DVD Isolate

DVD Isolate
DVD Isolate

Run time: 86 min
Rating: 7.9
Genres: Mystery
Director: Martyn Park
Writers: Martyn Park
Stars: Jacinta John, Terry Serio, Stephen Anderton
Storyline
A young woman returns to her family’s remote cattle station after the death of her mother. While working at the property with her ailing father, he disappears. Alone and cut off from all communication, she must find the courage to face the truth if she is ever to unravel the mystery. Written by Anonymous
Details:
Country: Australia
Release Date: 22 August 2013 (Australia)

1 Comment

  1. Isolate is mesmerising. The landscape in the film is exquisite – a really stunningly captured depiction of the Australian countryside – both beautiful, then at times, frighteningly isolating.

    It is the story of a woman who is searching for her dad. It seems straightforward. We think he has perhaps killed himself and there are story events that suggests that has happened, but without wanting to create the need for a spoiler alert, the narrative is much more complicated than it first appears.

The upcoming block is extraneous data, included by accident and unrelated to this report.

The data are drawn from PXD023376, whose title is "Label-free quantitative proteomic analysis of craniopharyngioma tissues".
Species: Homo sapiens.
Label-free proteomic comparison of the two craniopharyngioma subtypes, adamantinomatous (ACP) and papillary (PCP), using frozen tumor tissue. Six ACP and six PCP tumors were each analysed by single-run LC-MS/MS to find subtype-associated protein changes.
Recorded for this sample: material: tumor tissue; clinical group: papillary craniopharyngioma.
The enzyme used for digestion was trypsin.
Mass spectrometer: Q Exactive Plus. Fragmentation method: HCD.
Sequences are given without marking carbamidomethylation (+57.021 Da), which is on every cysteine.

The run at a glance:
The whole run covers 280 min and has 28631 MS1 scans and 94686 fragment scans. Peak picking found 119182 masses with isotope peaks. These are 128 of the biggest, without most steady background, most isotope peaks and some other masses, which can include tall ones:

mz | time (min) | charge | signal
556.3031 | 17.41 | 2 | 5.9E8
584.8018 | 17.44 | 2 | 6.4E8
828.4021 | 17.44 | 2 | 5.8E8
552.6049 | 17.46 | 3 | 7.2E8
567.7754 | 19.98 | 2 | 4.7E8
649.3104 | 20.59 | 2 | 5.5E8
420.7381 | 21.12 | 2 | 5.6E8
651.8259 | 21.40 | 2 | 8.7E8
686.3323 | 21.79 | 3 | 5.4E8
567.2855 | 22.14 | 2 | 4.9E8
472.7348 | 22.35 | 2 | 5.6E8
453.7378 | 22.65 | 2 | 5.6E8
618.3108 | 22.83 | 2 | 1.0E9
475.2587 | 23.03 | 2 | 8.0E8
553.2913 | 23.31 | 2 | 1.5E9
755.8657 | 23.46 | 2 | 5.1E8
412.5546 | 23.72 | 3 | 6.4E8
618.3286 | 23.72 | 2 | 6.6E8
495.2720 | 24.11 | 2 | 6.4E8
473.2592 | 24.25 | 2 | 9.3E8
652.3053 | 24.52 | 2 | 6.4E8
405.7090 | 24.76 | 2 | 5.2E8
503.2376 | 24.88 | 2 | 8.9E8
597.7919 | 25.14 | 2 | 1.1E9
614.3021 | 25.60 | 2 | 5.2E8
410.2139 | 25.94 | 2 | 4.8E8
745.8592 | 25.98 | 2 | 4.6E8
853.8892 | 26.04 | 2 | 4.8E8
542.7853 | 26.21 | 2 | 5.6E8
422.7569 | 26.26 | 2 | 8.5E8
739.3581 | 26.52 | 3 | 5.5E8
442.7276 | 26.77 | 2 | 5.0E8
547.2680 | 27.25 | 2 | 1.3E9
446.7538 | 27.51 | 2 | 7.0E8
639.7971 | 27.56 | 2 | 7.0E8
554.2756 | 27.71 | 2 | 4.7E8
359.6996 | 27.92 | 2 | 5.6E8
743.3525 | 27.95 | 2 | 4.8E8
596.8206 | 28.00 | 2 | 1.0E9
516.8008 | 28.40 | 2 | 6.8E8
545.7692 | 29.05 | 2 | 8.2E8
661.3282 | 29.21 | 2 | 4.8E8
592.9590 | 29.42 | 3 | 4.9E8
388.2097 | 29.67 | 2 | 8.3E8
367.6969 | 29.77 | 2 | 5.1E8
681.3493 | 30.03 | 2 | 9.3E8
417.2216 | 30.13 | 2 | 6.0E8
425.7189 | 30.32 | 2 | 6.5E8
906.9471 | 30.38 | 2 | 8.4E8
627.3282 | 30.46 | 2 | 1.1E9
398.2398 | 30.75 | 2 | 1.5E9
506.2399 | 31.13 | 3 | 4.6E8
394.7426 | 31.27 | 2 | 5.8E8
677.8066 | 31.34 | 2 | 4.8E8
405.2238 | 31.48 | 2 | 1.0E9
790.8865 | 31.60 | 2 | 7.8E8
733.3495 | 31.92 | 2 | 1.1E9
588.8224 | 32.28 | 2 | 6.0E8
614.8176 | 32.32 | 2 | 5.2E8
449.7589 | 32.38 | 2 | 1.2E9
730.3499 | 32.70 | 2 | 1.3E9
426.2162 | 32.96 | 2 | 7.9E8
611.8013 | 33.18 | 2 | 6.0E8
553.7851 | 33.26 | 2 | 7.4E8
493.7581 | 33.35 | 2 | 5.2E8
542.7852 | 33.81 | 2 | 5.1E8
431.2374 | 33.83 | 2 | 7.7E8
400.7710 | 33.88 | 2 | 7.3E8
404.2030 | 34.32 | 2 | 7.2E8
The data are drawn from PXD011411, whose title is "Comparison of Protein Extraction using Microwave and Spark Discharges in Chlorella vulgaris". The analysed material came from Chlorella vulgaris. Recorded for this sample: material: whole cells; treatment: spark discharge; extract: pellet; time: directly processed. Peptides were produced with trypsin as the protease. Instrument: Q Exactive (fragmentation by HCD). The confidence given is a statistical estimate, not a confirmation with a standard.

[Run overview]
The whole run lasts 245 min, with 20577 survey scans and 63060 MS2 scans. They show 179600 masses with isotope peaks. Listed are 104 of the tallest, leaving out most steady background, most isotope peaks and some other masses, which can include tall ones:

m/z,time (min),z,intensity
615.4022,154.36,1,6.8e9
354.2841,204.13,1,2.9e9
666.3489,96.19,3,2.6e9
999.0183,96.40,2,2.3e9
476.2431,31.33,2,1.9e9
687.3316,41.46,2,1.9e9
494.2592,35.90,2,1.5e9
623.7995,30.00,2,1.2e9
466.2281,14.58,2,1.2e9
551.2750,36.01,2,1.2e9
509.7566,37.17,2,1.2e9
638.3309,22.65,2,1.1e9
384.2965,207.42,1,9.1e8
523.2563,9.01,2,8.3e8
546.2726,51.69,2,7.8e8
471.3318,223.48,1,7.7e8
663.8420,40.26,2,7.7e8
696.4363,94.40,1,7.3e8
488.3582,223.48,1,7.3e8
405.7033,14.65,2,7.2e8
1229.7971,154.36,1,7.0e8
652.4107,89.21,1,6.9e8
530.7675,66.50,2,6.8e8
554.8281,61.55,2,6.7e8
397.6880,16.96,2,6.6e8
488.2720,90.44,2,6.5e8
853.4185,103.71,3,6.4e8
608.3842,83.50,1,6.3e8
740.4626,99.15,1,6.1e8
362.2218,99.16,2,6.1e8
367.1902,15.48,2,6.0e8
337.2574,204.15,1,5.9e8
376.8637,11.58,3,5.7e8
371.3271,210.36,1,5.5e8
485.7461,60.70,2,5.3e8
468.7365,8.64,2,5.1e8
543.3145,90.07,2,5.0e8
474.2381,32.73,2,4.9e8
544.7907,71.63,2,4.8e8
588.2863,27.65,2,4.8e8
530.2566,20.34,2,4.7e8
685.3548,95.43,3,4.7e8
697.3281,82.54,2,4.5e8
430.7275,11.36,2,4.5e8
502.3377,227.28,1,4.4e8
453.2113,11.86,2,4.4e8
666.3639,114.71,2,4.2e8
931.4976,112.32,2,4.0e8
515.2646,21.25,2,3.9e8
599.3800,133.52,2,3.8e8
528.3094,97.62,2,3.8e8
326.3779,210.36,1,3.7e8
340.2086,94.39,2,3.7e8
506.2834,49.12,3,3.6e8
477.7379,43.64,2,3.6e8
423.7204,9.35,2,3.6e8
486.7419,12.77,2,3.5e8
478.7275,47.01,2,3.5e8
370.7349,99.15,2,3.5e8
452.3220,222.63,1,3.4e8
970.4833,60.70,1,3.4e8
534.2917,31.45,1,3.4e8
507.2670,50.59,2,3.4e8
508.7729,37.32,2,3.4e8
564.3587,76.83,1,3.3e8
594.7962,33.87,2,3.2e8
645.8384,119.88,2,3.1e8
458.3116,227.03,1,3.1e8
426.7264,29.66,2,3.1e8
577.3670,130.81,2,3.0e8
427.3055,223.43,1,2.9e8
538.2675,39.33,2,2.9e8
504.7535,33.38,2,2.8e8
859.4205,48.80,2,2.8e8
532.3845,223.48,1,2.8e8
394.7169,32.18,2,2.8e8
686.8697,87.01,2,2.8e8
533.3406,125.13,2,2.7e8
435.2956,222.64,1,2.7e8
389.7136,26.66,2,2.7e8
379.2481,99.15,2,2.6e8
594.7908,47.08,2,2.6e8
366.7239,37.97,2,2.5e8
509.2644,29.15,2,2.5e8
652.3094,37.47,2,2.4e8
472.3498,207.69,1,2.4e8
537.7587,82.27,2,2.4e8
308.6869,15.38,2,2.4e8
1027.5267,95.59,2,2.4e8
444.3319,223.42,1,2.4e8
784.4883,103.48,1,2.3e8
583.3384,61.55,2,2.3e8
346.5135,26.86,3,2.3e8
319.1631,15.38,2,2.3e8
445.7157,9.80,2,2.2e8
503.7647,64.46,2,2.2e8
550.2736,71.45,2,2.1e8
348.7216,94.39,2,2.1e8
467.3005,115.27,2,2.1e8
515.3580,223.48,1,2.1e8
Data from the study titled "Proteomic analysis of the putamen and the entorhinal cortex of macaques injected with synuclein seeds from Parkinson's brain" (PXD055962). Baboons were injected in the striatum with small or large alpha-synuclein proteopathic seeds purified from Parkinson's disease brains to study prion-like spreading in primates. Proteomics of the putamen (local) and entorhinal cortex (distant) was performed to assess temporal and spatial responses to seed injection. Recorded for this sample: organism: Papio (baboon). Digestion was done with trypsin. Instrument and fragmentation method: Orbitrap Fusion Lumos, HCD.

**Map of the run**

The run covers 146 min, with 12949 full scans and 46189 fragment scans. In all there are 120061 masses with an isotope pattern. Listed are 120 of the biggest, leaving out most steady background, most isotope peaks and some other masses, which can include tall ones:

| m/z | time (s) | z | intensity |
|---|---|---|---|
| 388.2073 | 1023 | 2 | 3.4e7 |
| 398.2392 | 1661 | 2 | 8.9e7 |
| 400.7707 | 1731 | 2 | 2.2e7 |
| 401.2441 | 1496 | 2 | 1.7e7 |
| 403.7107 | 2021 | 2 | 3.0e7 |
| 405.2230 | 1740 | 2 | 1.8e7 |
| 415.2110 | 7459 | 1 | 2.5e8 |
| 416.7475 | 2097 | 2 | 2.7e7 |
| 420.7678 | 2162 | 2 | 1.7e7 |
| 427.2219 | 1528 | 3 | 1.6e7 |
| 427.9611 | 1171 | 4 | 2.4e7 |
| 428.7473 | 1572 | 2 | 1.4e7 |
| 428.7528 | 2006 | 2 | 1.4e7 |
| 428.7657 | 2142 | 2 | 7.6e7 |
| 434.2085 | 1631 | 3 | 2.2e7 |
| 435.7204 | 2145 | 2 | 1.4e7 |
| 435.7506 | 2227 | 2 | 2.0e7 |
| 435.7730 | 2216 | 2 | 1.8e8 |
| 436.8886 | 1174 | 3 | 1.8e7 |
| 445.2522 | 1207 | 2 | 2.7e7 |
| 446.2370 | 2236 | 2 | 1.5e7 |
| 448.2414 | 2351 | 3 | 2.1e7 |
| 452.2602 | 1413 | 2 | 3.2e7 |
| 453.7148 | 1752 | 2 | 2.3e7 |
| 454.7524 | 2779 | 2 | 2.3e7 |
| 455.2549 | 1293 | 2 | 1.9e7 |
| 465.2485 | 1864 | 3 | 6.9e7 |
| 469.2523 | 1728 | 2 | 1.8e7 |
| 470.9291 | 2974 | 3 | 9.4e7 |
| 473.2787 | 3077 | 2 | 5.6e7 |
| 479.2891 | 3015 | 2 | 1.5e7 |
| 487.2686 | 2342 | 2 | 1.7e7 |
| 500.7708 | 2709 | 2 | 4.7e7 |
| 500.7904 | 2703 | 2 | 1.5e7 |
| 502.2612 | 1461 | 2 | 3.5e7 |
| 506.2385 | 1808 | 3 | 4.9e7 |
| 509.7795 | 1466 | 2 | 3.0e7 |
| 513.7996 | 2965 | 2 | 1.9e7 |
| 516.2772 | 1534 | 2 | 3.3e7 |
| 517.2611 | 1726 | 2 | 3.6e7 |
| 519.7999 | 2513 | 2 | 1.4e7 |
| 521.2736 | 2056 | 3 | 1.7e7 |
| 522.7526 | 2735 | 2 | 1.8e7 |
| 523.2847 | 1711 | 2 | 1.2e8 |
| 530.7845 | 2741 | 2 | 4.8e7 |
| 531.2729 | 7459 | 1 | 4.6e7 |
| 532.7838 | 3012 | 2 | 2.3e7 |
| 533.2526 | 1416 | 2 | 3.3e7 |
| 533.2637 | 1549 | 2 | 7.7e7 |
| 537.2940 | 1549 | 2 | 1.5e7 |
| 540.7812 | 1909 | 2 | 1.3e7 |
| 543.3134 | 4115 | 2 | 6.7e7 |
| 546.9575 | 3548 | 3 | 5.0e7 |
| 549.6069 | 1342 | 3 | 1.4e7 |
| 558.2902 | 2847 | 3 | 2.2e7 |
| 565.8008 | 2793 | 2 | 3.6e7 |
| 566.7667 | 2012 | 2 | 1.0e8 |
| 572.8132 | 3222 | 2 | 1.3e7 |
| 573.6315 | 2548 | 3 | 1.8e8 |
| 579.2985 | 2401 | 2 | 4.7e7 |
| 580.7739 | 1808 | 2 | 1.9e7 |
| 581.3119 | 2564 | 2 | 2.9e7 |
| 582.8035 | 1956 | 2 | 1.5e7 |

The film is a slow burn drama, but it is far more menacing than that. At times it is really unnerving. The landscape, beautiful by day, becomes threatening at night as the protagonist, who is alone, is confronted with having to deal with what might be in the darkness and what might be in the blackness of her thoughts.

    It reminds me of a certain style of Italian films of the last century, which deal with the search for something or someone lost, where we think we are watching a particular narrative, but are taken on a journey unexpected.

    In a way, the protagonist has a child-like innocence to her. She holds strong to complex grey-scale issues with the vehemence of black and white simplicity, and this leads to her stance being severely tested in the film. This difficult and painful dichotomy is portrayed with absolute honesty by the lead actress and it is the sincerity of her performance that elevates this film beyond the humble and simple, to the sublime.

    Overall, there's something very familiar and beautiful about this style of storytelling, it taps into a tradition of storytelling gone by, while creating a new Australian filmmaking perspective.

    It is a gut-wrenching film. It left me feeling so extraordinarily sad for all the people involved.

    I think it's really something worth watching – a unique stance, not something I would think of as a typically Australian film.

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